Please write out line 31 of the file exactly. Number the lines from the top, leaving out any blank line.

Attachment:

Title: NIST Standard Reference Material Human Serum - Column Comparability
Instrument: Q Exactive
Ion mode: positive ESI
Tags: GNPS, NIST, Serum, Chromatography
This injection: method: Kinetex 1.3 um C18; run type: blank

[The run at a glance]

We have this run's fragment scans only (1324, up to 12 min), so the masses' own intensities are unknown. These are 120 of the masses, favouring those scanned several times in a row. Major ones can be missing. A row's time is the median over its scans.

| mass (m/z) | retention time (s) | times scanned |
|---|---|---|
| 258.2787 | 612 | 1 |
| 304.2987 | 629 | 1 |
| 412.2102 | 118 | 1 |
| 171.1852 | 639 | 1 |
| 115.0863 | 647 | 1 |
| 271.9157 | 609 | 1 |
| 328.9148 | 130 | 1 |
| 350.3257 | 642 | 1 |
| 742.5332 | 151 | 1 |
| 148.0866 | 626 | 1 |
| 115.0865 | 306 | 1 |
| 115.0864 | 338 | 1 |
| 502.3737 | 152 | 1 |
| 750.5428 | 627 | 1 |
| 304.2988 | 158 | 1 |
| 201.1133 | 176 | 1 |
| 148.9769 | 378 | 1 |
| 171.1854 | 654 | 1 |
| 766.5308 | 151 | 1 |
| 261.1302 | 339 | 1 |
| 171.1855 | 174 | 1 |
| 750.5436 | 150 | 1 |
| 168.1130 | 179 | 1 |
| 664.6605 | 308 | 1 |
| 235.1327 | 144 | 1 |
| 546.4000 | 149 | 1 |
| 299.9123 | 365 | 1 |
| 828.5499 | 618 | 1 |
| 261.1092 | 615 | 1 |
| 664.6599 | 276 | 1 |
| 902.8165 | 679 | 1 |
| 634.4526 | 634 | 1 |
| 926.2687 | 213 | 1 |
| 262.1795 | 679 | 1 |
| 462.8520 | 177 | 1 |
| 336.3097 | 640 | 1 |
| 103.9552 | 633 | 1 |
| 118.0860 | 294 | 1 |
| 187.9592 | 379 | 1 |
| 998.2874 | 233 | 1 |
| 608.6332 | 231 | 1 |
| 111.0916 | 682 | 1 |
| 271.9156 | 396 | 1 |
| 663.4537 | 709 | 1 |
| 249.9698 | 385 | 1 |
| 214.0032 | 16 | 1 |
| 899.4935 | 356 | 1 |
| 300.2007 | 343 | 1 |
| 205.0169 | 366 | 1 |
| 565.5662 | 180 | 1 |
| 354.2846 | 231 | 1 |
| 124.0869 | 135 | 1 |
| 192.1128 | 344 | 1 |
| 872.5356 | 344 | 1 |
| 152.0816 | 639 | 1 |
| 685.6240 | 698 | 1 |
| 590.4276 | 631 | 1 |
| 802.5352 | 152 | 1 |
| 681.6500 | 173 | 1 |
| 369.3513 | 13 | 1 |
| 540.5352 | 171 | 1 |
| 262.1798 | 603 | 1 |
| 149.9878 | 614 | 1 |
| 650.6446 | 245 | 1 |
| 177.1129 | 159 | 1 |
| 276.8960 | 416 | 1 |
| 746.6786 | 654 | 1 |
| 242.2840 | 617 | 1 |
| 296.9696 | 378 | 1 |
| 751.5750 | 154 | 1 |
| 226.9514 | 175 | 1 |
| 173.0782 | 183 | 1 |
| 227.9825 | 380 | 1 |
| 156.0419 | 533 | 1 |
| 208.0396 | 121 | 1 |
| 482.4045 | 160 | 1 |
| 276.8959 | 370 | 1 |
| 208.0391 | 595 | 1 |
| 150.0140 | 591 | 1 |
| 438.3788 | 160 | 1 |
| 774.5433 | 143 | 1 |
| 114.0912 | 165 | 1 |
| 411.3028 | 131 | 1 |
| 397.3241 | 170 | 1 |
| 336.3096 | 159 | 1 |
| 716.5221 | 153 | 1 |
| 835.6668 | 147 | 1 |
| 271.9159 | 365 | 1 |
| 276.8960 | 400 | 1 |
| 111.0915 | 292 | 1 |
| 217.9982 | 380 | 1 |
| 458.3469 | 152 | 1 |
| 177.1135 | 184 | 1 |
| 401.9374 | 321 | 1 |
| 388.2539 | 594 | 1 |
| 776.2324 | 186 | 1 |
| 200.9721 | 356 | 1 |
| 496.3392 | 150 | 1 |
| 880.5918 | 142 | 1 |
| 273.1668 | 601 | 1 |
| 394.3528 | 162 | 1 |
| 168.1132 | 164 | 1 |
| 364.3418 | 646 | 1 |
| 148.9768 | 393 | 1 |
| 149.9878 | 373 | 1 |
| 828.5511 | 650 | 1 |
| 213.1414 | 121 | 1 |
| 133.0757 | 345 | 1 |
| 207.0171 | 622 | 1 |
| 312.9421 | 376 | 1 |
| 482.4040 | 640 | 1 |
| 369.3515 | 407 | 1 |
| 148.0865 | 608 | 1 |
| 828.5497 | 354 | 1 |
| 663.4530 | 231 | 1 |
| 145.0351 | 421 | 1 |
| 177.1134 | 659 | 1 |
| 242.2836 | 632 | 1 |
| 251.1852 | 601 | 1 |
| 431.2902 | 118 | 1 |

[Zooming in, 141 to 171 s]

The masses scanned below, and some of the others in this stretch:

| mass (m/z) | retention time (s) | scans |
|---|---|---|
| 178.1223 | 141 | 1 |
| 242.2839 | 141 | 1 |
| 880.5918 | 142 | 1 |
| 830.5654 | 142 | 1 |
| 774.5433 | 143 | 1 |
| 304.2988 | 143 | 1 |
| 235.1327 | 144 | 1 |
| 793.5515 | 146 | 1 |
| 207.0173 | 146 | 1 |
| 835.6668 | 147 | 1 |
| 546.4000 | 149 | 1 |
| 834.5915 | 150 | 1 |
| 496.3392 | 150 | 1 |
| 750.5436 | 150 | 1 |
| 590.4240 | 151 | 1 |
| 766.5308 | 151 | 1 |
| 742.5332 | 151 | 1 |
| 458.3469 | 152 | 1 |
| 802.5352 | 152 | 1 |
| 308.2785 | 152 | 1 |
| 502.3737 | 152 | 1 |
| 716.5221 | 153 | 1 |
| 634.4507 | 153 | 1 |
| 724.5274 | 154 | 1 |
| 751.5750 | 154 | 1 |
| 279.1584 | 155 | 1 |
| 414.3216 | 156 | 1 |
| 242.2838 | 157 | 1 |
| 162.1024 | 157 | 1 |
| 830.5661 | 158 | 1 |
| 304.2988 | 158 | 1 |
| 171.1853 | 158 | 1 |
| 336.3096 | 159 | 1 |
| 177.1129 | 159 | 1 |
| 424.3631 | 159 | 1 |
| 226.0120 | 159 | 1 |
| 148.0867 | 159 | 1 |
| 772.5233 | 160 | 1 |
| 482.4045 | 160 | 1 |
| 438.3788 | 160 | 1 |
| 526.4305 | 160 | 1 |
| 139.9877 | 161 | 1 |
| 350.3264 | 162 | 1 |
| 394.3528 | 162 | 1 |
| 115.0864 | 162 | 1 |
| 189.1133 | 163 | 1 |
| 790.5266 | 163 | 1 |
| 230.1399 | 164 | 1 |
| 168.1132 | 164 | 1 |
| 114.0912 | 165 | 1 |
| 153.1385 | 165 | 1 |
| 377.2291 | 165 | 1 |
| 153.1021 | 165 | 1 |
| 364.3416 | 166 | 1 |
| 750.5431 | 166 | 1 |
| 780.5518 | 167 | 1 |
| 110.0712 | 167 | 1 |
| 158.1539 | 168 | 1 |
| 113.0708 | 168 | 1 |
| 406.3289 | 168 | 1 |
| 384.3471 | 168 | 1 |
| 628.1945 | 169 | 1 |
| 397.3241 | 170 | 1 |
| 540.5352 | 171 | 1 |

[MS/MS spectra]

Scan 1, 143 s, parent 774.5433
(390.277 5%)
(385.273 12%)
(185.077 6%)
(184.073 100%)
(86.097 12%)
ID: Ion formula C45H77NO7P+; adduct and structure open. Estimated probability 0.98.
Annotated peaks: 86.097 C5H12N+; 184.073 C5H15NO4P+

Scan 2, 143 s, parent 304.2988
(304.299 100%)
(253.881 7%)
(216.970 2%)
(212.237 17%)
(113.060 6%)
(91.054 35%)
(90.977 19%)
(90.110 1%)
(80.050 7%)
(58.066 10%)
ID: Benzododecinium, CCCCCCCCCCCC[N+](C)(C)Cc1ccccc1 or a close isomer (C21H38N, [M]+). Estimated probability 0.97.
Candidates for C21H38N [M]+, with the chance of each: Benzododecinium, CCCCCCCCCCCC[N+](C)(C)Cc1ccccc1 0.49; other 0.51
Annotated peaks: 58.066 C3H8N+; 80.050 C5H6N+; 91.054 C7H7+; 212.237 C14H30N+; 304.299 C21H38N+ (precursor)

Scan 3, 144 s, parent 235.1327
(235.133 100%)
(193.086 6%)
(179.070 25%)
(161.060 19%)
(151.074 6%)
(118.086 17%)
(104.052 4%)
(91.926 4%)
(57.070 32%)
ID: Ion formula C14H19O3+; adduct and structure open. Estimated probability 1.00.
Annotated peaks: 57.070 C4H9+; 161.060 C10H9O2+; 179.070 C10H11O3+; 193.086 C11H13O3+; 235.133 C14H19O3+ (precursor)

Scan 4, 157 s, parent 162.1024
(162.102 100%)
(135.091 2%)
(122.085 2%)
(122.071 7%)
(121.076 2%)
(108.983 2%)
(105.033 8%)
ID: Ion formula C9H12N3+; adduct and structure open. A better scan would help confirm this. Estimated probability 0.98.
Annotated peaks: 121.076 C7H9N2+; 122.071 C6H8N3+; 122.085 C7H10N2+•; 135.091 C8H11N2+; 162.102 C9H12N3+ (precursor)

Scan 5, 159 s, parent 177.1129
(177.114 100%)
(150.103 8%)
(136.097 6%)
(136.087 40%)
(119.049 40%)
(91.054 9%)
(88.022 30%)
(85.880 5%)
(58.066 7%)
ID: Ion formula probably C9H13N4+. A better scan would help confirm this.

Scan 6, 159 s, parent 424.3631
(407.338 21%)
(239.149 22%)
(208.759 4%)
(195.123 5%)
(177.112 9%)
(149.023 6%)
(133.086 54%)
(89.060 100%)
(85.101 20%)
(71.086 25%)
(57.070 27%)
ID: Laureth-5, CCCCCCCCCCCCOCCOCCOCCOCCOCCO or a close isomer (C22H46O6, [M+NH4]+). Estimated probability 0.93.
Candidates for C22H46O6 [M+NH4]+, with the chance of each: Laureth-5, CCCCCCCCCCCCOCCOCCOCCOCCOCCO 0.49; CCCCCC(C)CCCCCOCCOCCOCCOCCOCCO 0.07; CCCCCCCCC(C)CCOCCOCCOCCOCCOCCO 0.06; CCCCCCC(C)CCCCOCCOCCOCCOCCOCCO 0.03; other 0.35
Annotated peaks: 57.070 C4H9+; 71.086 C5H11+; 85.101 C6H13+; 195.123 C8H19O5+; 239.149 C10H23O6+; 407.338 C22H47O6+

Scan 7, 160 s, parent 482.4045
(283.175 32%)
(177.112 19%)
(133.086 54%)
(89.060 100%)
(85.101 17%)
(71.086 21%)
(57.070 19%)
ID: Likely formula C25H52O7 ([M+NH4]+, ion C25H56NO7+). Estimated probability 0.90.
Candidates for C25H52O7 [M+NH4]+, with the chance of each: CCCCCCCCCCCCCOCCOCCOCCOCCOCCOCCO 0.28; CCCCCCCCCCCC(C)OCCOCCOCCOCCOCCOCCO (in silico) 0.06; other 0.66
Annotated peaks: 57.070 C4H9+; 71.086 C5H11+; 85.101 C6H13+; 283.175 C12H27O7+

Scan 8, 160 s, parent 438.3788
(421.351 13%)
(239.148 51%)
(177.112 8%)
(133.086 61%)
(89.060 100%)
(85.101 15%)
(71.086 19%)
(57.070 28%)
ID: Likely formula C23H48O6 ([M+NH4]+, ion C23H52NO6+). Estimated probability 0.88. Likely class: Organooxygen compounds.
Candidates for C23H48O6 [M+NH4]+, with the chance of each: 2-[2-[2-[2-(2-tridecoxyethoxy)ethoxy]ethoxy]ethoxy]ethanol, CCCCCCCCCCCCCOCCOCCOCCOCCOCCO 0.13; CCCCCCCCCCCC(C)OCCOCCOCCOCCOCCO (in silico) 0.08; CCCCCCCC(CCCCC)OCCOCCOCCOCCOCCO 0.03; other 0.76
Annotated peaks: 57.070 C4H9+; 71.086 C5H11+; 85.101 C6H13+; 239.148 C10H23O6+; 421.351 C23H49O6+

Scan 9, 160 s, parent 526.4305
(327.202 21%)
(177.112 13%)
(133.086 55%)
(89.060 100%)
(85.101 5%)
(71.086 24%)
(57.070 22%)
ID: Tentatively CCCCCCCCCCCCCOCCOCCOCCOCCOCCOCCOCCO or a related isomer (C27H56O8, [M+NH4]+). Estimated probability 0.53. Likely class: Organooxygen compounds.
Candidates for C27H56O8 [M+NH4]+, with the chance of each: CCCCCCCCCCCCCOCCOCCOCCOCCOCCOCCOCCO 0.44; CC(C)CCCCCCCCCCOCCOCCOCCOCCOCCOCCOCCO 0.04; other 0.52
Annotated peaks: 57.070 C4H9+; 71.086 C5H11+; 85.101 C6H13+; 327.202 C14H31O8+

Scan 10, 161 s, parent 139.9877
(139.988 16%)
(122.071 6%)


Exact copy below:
| 750.5436 | 150 | 1 |